9. O’Brien et coll. (2015). Dog bites to the head and neck: an evaluation of a common pediatric trauma and associated treatment. Am. Journal of otolaryngology – head and neck medicine and surgery: p. 36, 32-38.
10. Prendes et coll. (2015). Ocular trauma from dog bites: Characterization, associations, and treatment patterns at a regional Level 1 trauma center over 11 years. Ophthalmic Plastic Reconstructive Surgery.
11. Bini, J.K., et.coll. (2011) Mortality, Mauling, and Maiming by Vicious Dogs. Annals of Surgery; 253 (4).
12. Ricky L. Langley (2009). Human Fatalities Resulting From Dog Attacks in the United States, 1979–2005. Wilderness & Environmental Medicine; 20 (1):19-25.
13. Jeffrey J. Sacks, MD et coll. (2000) Breeds of Dogs Involved in Fatal Human Attacks in the United States Between 1979 and 1998. Renters for Disease Control and Prevention.
14. J. J. Sacks, R. W. Sattin et S. E. Bonzo (1989). Dog Bite-Related Fatalities from 1979 through 1988. Journal of the American Medical Association; 262:1489-1492.
15. William G. Winkler (1977). Human Deaths Induced by Dog Bites, United States, 1974-75. Public Health Reports; 92 (5):425–429.



Tuesday, July 17, 2018

Chaleur de bête et froid de canard: Vies et morts d'une vétérinaire par Dominique Lange. Le zèbre volant. 2017.


Charles Danten, ex vétérinaire*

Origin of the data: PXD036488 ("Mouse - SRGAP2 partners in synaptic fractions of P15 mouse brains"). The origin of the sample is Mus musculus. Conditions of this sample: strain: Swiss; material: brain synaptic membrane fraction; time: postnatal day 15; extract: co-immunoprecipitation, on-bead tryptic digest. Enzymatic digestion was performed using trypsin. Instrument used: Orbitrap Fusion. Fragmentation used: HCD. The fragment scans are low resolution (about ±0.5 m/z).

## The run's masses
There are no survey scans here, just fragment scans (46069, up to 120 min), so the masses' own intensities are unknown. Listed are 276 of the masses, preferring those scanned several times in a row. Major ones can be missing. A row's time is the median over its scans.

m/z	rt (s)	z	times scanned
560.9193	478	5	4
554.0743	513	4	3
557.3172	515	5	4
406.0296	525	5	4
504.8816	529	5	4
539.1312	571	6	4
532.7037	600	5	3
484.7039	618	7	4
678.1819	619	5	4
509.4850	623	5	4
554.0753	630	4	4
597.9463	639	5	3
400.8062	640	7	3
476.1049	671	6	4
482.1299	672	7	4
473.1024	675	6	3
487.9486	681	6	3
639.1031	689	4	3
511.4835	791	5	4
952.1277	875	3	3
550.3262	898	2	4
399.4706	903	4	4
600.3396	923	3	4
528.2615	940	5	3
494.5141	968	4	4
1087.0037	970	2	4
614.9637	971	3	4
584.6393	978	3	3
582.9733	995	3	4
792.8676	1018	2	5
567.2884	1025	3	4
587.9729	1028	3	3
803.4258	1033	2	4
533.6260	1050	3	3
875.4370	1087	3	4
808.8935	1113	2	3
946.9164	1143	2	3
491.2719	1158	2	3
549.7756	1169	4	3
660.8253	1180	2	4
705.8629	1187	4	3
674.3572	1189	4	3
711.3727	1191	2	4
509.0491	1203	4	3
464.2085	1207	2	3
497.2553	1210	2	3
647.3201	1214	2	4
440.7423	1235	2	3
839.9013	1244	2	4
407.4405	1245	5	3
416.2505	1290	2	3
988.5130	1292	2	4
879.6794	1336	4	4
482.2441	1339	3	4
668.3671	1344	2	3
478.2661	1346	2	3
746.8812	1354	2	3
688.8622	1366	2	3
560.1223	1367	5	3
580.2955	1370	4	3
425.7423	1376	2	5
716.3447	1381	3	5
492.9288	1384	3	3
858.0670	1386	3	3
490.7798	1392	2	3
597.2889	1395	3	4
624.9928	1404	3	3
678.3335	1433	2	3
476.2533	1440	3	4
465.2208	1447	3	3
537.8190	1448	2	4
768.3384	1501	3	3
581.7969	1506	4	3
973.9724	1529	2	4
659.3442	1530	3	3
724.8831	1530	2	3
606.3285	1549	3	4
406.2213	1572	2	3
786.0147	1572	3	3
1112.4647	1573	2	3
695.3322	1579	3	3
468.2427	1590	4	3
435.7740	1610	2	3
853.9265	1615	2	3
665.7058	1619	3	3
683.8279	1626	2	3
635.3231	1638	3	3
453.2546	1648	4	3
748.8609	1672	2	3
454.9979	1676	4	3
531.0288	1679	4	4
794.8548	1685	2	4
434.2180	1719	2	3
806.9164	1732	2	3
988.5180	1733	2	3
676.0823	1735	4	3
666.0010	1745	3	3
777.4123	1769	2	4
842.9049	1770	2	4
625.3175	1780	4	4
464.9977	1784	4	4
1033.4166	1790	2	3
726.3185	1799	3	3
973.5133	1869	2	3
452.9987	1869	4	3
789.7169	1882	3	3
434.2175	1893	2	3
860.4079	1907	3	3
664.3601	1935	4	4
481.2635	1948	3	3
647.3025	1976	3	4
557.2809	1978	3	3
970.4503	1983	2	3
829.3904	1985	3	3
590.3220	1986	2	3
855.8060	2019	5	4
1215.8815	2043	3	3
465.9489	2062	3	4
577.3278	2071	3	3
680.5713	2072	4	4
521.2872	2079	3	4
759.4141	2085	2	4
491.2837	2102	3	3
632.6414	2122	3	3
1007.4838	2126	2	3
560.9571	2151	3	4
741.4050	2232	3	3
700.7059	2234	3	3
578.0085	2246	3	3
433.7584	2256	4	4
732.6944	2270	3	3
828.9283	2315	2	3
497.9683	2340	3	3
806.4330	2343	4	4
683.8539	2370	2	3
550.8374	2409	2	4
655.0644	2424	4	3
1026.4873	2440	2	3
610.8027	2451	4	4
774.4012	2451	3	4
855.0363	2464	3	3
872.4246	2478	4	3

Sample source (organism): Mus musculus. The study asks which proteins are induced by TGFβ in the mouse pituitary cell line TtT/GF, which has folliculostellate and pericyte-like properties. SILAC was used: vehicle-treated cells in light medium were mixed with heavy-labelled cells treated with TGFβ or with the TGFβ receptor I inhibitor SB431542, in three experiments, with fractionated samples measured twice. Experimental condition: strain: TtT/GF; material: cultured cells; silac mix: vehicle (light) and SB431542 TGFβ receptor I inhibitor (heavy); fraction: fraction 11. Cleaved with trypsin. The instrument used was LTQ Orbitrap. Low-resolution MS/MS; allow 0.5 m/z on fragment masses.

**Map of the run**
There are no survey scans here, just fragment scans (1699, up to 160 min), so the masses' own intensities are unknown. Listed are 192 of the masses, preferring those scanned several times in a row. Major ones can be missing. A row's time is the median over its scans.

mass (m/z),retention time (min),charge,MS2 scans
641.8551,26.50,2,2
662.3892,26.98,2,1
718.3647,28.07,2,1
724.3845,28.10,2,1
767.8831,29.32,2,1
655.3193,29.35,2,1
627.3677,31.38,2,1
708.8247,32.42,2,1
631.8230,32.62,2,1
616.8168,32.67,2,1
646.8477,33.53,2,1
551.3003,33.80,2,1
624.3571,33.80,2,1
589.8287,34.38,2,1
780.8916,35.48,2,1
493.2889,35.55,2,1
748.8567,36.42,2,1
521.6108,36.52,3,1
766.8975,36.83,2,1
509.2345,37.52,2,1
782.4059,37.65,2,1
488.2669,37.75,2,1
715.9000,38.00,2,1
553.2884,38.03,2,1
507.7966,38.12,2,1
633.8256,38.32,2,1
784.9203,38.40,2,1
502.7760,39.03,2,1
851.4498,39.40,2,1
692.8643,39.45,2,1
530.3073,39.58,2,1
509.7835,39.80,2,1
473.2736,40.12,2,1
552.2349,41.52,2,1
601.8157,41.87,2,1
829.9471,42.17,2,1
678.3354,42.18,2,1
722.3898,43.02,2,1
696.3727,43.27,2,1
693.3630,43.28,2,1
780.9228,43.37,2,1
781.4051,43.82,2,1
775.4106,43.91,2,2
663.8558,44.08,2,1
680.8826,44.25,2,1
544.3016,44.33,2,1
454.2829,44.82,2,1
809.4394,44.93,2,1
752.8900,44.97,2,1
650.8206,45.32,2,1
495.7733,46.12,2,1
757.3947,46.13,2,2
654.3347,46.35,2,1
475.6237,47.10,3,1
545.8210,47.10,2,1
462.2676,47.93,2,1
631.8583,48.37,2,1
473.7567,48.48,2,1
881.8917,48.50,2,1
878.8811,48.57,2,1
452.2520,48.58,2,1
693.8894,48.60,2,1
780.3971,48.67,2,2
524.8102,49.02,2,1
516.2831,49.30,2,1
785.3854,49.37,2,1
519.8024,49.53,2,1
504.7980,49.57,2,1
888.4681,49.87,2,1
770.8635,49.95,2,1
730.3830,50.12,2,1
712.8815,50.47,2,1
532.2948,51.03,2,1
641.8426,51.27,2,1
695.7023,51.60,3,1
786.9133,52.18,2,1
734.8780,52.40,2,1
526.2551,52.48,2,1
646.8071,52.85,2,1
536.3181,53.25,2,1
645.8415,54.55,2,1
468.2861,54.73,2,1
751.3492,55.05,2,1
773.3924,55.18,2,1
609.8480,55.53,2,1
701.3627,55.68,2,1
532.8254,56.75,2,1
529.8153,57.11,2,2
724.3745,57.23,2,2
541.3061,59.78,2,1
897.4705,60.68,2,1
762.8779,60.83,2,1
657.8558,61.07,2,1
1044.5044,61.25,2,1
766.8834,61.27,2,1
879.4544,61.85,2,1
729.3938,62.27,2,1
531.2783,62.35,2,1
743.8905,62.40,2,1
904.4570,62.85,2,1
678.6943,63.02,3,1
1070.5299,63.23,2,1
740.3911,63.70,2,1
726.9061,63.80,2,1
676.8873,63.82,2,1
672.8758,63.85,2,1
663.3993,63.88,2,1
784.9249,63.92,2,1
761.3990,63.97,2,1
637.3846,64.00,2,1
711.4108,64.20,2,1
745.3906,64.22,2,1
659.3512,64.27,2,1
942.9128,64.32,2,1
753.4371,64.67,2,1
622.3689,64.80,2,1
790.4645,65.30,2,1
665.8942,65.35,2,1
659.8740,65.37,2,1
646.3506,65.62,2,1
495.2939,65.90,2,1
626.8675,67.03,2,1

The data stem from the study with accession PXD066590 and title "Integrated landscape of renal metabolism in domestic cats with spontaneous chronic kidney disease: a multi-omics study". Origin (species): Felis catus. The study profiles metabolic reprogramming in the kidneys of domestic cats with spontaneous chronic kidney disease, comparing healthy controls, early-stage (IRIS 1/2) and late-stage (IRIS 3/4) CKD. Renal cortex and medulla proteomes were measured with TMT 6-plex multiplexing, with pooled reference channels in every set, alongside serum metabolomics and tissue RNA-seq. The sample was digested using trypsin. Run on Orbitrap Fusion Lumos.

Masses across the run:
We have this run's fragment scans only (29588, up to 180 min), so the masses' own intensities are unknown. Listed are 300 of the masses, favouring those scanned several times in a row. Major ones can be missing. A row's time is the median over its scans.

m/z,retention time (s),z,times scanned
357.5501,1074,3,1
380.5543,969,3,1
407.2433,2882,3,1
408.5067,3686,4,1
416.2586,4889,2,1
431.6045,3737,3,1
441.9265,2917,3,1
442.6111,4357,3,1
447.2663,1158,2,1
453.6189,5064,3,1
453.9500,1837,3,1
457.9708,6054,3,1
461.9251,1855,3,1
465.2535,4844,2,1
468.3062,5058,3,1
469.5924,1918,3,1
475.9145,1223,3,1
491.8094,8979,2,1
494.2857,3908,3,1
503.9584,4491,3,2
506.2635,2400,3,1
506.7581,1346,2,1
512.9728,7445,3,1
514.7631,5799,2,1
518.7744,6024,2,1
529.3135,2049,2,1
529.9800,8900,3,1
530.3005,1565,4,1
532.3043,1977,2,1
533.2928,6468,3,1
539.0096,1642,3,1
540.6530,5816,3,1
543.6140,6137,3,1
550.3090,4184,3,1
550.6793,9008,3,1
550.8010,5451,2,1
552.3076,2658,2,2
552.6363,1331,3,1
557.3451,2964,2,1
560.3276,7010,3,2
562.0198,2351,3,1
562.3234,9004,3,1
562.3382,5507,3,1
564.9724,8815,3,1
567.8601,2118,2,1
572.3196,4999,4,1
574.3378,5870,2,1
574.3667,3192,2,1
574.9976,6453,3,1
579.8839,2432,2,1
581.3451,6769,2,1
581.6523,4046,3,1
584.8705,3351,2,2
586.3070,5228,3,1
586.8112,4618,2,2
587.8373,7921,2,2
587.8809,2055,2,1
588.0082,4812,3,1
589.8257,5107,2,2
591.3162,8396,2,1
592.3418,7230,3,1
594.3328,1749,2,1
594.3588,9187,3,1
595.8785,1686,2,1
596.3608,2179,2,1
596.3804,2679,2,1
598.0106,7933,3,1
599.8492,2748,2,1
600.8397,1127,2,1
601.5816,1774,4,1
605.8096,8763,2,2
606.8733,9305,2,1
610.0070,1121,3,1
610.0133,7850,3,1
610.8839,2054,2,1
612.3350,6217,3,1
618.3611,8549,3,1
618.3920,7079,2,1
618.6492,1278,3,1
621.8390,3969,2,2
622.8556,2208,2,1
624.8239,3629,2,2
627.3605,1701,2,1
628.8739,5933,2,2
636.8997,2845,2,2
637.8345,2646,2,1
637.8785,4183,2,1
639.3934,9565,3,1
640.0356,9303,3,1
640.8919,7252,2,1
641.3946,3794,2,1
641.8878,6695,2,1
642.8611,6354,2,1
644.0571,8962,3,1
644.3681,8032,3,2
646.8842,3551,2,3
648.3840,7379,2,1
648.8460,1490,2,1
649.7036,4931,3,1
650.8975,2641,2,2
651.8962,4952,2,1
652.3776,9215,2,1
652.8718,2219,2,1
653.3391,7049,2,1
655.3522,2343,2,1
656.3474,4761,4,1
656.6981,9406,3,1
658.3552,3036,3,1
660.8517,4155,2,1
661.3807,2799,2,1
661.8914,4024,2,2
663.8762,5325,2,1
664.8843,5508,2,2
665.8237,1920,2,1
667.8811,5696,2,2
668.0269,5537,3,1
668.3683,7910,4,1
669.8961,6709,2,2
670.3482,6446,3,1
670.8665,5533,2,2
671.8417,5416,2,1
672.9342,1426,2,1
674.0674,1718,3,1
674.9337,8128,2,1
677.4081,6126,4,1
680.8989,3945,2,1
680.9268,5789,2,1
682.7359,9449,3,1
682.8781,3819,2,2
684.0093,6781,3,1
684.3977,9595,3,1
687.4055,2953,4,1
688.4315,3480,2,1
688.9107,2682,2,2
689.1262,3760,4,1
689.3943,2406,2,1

Courez vite vous acheter ce merveilleux petit livre d'une vétérinaire française. Le sujet est certes un peu triste, il y a en effet beaucoup de drames dans la vie et la mort professionnelles d'une vétérinaire, mais c'est dit sobrement, avec une plume d'écrivain, voire de poète.

Madame la doctoresse a en effet un talent fou. Elle manie le verbe aussi bien que le bistouri. Le lecteur en sortira les émotions à vif, mais enchanté par le style et ce qu'il apprendra non seulement sur les animaux, mais sur les gens. Car ce récit vécu est aussi une histoire d'hommes et de femmes. Et cette histoire n'est pas toujours drôle surtout lorsqu'on est paysan à Saint-Pierre, à Tahiti ou en Corrèze.

Le métier de vétérinaire, hélas, est difficile. Cœur sensible, abstenez-vous. Surtout si vous commencez du mauvais pied en pensant être l'amie des bêtes. Ce n'est pas tout à fait vrai.

Si le vétérinaire est bel et bien tenu de protéger la santé des animaux, c'est toujours au profit de ceux qui le rémunèrent. Ce qui veut dire en terme clair, à quelques exceptions près, comme le cas atypique de cet âne que la Dre Lange doit soulager de ses souffrances, que le dernier mot revient aux propriétaires des animaux que vous soignez.

Ainsi, si un maître choisit de faire piquer son animal au lieu de le faire soigner, vous devrez obtempérer. Si vous devez envoyer à l'abattoir une vache que vous pourriez sauver, vous devrez vous y résoudre. 

Si vous ne le faites pas, vous êtes tout sauf une vétérinaire. C’est ainsi, et ceux qui vous disent le contraire vous font du cinéma. 

Et puis, c'est dur par moment. On voit parfois des choses atroces, des chiens abandonnés qui croupissent dans des fourrières sordides, des hommes qui se pendent au bout de leur désespoir. Il y a beaucoup de routine aussi, un vétérinaire ne passe pas son temps à soigner des animaux malades. Et si vous travaillez avec les animaux de ferme, vous serez souvent livrée à vous-même avec un minimum de moyen.